21/08/2011 23:27 BST | Updated 21/10/2011 10:12 BST

Clinton's Brave New Doctrine Prevails in Libya - but Only Just

One of the most compelling stories behind the US's decision to intervene in Libya earlier this year was the role Hillary Clinton played in persuading President Obama and his defence chiefs to act decisively in the face of Cnl Gaddafi's indiscriminate aggression. Deeply affected by the way her husband's administration dealt with genocide, the Secretary of State allied with two other national security officials, UN Ambassador Susan Rice and former academic Samantha Power to help end slaughter. Analysts saw the emergence of a new kind of foreign policy, a break with the United States' traditional resistance to using force as a means of preventing mass killing.

Four months later, and the efforts Clinton spearheaded can now be declared a success. A massacre was prevented in Benghazi, and the Libyan leader's regime has collapsed in the face of rebel advances. But the military campaign has taken far longer than expected, raising questions about the ability of the US and other nations to mount a similar operation again. This, however, is less the fault of the three advisers in question than the very people they had to convince to instigate action in the first place.

The behaviour of American defence officials did much to hamstring the intervention Clinton and others advocated, with leading military figures sceptical of the mission complicating attempts to hobble the Libyan leader. As outgoing Defence Secretary Robert Gates attacked his counterparts at State for promoting 'wars of choice', officers under his command failed to hit the backbone of Gaddafi's troops engaged in mass killing. Instead of making early efforts to knock the regime's access to oil supplies or stop mercenaries moving through the Southern hub of Sahba, they preferred to launch 'shock and awe' airstrikes on Gaddafi's command structure in Tripoli. These were for a long period ineffective in aiding moves to lift the siege of Misrata and halt the dictator's efforts to stir an insurgency in the East. The Pentagon's antipathy also resulted in little practical support for rebel forces fighting Gaddafi in the field. It fell to Arab nations like Qatar and Tunisia - a nation beset by domestic problems - to provide much of the military assistance.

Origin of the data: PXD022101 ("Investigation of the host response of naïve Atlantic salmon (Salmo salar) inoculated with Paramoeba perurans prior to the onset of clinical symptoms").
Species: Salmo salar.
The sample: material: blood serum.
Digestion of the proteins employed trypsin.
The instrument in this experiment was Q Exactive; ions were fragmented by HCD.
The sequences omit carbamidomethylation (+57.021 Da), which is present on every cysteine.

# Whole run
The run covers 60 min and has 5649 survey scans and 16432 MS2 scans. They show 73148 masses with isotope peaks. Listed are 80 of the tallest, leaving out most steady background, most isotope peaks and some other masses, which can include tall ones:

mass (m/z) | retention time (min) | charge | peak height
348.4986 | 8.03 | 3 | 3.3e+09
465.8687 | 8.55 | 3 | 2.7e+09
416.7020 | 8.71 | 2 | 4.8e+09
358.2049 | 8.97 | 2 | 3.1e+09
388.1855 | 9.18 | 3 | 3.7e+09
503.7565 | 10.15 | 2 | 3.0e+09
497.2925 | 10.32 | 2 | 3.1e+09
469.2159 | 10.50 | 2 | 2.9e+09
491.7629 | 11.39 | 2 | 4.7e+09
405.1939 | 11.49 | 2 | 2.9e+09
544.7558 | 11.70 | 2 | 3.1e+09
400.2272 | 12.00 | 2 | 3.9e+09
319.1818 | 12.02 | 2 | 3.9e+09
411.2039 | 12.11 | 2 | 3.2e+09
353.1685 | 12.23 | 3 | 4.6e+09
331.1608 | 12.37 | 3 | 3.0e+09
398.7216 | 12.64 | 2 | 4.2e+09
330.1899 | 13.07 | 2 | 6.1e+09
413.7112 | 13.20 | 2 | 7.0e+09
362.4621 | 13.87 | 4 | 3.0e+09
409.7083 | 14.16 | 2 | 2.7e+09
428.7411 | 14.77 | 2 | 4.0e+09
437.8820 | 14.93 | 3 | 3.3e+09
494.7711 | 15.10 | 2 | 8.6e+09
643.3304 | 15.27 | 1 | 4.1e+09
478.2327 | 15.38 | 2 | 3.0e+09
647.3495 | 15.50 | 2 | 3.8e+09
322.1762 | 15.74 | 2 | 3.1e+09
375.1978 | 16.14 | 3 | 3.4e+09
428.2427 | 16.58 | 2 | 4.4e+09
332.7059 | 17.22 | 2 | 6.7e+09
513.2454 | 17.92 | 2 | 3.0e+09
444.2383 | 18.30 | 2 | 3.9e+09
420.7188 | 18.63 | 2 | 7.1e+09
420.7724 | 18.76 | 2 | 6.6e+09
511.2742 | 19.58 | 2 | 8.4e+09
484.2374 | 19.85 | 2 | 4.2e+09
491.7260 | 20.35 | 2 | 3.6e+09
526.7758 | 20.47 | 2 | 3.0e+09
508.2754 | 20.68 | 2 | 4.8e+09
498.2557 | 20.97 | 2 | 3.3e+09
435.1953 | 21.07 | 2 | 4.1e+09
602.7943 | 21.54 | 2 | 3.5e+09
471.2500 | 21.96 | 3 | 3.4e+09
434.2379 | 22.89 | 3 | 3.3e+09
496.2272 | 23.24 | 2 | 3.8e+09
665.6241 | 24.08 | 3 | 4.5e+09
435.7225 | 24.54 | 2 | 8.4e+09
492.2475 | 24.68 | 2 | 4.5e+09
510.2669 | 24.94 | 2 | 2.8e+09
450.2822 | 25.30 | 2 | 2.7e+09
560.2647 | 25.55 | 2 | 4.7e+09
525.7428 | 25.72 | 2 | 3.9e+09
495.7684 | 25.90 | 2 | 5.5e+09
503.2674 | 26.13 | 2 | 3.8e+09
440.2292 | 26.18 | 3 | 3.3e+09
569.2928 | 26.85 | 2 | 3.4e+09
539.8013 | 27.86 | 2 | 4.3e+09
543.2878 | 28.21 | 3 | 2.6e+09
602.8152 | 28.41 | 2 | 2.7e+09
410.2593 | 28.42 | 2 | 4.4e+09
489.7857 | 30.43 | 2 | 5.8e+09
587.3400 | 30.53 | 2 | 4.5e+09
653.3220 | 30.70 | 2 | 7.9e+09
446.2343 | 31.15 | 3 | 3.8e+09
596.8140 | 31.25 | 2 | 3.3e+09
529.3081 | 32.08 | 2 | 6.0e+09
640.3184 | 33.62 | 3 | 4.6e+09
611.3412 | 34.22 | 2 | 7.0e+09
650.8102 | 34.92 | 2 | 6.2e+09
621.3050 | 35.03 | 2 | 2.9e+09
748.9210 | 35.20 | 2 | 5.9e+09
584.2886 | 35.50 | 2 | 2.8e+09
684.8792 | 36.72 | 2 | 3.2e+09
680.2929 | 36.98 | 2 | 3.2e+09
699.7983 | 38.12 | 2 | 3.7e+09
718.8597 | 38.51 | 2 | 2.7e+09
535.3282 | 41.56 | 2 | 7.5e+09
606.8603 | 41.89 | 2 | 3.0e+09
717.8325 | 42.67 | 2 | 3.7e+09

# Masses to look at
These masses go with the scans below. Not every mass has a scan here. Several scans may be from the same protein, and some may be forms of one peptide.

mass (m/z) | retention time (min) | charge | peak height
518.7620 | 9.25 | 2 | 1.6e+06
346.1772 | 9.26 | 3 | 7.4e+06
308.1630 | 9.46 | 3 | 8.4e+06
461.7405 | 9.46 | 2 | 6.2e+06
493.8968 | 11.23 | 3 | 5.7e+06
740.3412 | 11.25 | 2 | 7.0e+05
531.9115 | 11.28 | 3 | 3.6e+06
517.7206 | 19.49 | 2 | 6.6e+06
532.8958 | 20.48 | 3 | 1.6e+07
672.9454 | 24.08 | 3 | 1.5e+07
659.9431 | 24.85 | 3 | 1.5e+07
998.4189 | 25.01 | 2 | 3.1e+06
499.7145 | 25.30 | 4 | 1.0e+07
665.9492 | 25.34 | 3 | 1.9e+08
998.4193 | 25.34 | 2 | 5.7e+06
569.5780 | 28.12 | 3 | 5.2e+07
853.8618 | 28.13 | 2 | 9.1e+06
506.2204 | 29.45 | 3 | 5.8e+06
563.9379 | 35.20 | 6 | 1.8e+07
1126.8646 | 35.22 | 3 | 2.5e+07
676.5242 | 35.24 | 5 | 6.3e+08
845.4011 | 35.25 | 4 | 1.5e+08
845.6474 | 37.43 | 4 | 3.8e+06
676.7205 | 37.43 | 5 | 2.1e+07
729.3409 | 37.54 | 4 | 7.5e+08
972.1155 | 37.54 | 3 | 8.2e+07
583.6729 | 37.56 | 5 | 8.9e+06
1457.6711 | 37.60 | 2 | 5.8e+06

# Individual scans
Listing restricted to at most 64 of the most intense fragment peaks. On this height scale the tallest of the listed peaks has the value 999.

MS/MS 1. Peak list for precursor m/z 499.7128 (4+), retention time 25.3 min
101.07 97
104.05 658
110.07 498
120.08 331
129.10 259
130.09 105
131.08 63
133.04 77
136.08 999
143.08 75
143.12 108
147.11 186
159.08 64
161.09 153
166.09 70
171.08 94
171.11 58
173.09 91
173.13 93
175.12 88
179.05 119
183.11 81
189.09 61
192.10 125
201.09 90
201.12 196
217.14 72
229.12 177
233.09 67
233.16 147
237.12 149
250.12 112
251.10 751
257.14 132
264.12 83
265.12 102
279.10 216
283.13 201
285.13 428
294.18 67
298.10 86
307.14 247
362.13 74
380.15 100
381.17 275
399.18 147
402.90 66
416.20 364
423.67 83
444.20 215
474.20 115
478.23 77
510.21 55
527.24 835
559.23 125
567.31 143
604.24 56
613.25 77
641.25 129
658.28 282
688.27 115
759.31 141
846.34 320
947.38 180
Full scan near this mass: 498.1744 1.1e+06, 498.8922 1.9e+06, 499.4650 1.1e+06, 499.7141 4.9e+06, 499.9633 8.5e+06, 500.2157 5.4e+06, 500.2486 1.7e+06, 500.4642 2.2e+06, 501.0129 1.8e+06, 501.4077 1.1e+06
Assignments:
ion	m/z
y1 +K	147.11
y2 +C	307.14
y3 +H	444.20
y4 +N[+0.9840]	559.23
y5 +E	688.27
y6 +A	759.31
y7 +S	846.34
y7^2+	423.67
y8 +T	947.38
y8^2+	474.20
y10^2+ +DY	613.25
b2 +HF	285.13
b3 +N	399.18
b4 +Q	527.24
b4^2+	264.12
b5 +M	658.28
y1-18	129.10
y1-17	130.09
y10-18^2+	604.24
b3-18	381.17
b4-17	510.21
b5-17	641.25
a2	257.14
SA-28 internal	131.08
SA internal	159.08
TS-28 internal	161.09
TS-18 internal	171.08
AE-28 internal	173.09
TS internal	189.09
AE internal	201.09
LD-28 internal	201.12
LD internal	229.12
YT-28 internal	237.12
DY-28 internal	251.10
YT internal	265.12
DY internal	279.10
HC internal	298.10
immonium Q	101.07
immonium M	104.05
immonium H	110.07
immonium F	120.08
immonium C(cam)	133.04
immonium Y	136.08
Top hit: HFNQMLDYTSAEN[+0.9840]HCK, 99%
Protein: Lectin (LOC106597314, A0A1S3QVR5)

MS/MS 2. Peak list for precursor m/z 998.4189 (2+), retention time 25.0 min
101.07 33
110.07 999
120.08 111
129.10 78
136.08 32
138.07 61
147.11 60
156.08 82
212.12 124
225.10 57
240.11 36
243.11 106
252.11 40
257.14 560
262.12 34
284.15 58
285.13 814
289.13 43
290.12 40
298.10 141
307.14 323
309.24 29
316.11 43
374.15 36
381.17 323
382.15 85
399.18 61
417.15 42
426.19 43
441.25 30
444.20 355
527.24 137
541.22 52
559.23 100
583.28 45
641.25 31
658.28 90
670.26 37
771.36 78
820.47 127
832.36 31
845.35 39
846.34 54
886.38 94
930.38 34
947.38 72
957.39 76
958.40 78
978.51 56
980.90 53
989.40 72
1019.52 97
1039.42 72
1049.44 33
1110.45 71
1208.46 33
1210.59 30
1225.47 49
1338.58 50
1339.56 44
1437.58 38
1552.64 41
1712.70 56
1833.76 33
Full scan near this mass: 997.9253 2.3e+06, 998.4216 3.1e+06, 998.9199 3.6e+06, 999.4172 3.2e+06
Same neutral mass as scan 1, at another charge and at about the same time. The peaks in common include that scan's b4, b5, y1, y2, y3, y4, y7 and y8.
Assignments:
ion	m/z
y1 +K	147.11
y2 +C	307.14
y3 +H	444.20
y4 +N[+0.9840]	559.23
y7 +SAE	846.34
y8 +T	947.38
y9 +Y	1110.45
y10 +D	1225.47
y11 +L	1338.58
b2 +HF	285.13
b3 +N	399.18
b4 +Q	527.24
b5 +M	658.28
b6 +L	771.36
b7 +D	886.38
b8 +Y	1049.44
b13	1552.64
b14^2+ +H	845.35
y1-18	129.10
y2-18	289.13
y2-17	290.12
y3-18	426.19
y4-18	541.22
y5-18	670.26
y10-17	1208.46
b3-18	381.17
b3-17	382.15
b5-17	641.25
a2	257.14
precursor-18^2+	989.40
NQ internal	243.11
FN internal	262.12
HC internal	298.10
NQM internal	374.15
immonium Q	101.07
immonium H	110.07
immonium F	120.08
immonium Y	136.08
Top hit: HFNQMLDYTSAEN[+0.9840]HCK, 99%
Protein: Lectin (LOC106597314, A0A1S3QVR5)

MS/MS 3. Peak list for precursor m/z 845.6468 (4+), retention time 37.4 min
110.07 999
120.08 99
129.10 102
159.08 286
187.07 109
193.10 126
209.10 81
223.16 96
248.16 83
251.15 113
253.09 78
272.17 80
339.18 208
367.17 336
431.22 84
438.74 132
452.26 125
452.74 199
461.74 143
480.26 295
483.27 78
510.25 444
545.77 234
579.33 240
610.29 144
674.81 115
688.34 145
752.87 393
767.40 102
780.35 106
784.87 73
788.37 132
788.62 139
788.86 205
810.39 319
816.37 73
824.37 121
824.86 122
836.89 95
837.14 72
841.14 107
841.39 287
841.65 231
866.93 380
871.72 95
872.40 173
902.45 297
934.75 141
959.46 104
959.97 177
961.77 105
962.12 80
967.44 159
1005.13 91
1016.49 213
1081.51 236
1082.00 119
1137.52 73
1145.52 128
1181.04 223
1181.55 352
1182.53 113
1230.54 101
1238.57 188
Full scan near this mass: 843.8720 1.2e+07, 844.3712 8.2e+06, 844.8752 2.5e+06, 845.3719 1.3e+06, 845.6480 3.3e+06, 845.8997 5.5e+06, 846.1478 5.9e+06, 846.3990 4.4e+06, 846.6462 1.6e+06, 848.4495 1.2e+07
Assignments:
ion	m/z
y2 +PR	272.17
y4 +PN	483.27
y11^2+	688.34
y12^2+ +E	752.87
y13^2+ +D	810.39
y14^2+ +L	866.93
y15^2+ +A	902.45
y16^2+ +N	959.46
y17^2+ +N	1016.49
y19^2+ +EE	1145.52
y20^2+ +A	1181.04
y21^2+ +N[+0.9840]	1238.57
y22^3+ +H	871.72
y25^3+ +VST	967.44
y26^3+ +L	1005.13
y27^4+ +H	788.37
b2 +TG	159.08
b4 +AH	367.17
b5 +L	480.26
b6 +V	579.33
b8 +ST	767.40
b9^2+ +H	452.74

At the same time, mistakes on the part of the White House sapped support for military action. In particular, the President's refusal to spell out the linkage between intervening on humanitarian grounds and strategic imperatives impeded popular backing for the mission. Barack Obama's key address on the war did not communicate how widespread killing in Libya would affect American and European interests in the Mediterranean. And although he noted the country's proximity to neighbours undergoing significant upheaval, he did not explain in sufficient detail how genocide in Libya would alter the transformation of Egypt or what this would mean for the wider Middle East. An opportunity to demonstrate how preventing mass slaughter is almost always connected to a nation's self-interest was lost in a meandering speech that dealt in generalities about freedom and avoided the issues at hand.

Alongside these difficulties, faltering resolve on the part of America's allies almost impelled operations. Despite a broad recognition that action needed to be taken urgently, political problems ended up precluding countries from protecting civilians by all means necessary. Italian Prime Minister Silvio Berlusconi, who would have had to handle an exodus of migrants if Gaddafi entered Benghazi, raced for the exit as his governing coalition fell apart. His British counterpart David Cameron, while initially keen on a mission that brought his foreign policy coherence looked to bail out as the cost of intervention came under scrutiny. French President Nicholas Sarkozy was an early proponent of intervention, but came to advocate action as a result of popular blowback over his relations with discredited Arab regimes and might well have changed his mind if French voters had grown impatient. Such fragile dedication suggests that a re-run of Bosnia - where the US abandoned efforts to prevent mass killing in the face of popular scepticism - has only narrowly been averted.

Clinton and her colleagues can look with satisfaction on developments now unfolding in Libya. But their work was almost fatally undermined by the contempt of US military officials, the inability of a President to justify a cause he once embraced and the fecklessness of European partners concerned with pressures back home. Bucking what Power once damned America's "consistent policy of non-intervention in the face of genocide" has not become any easier.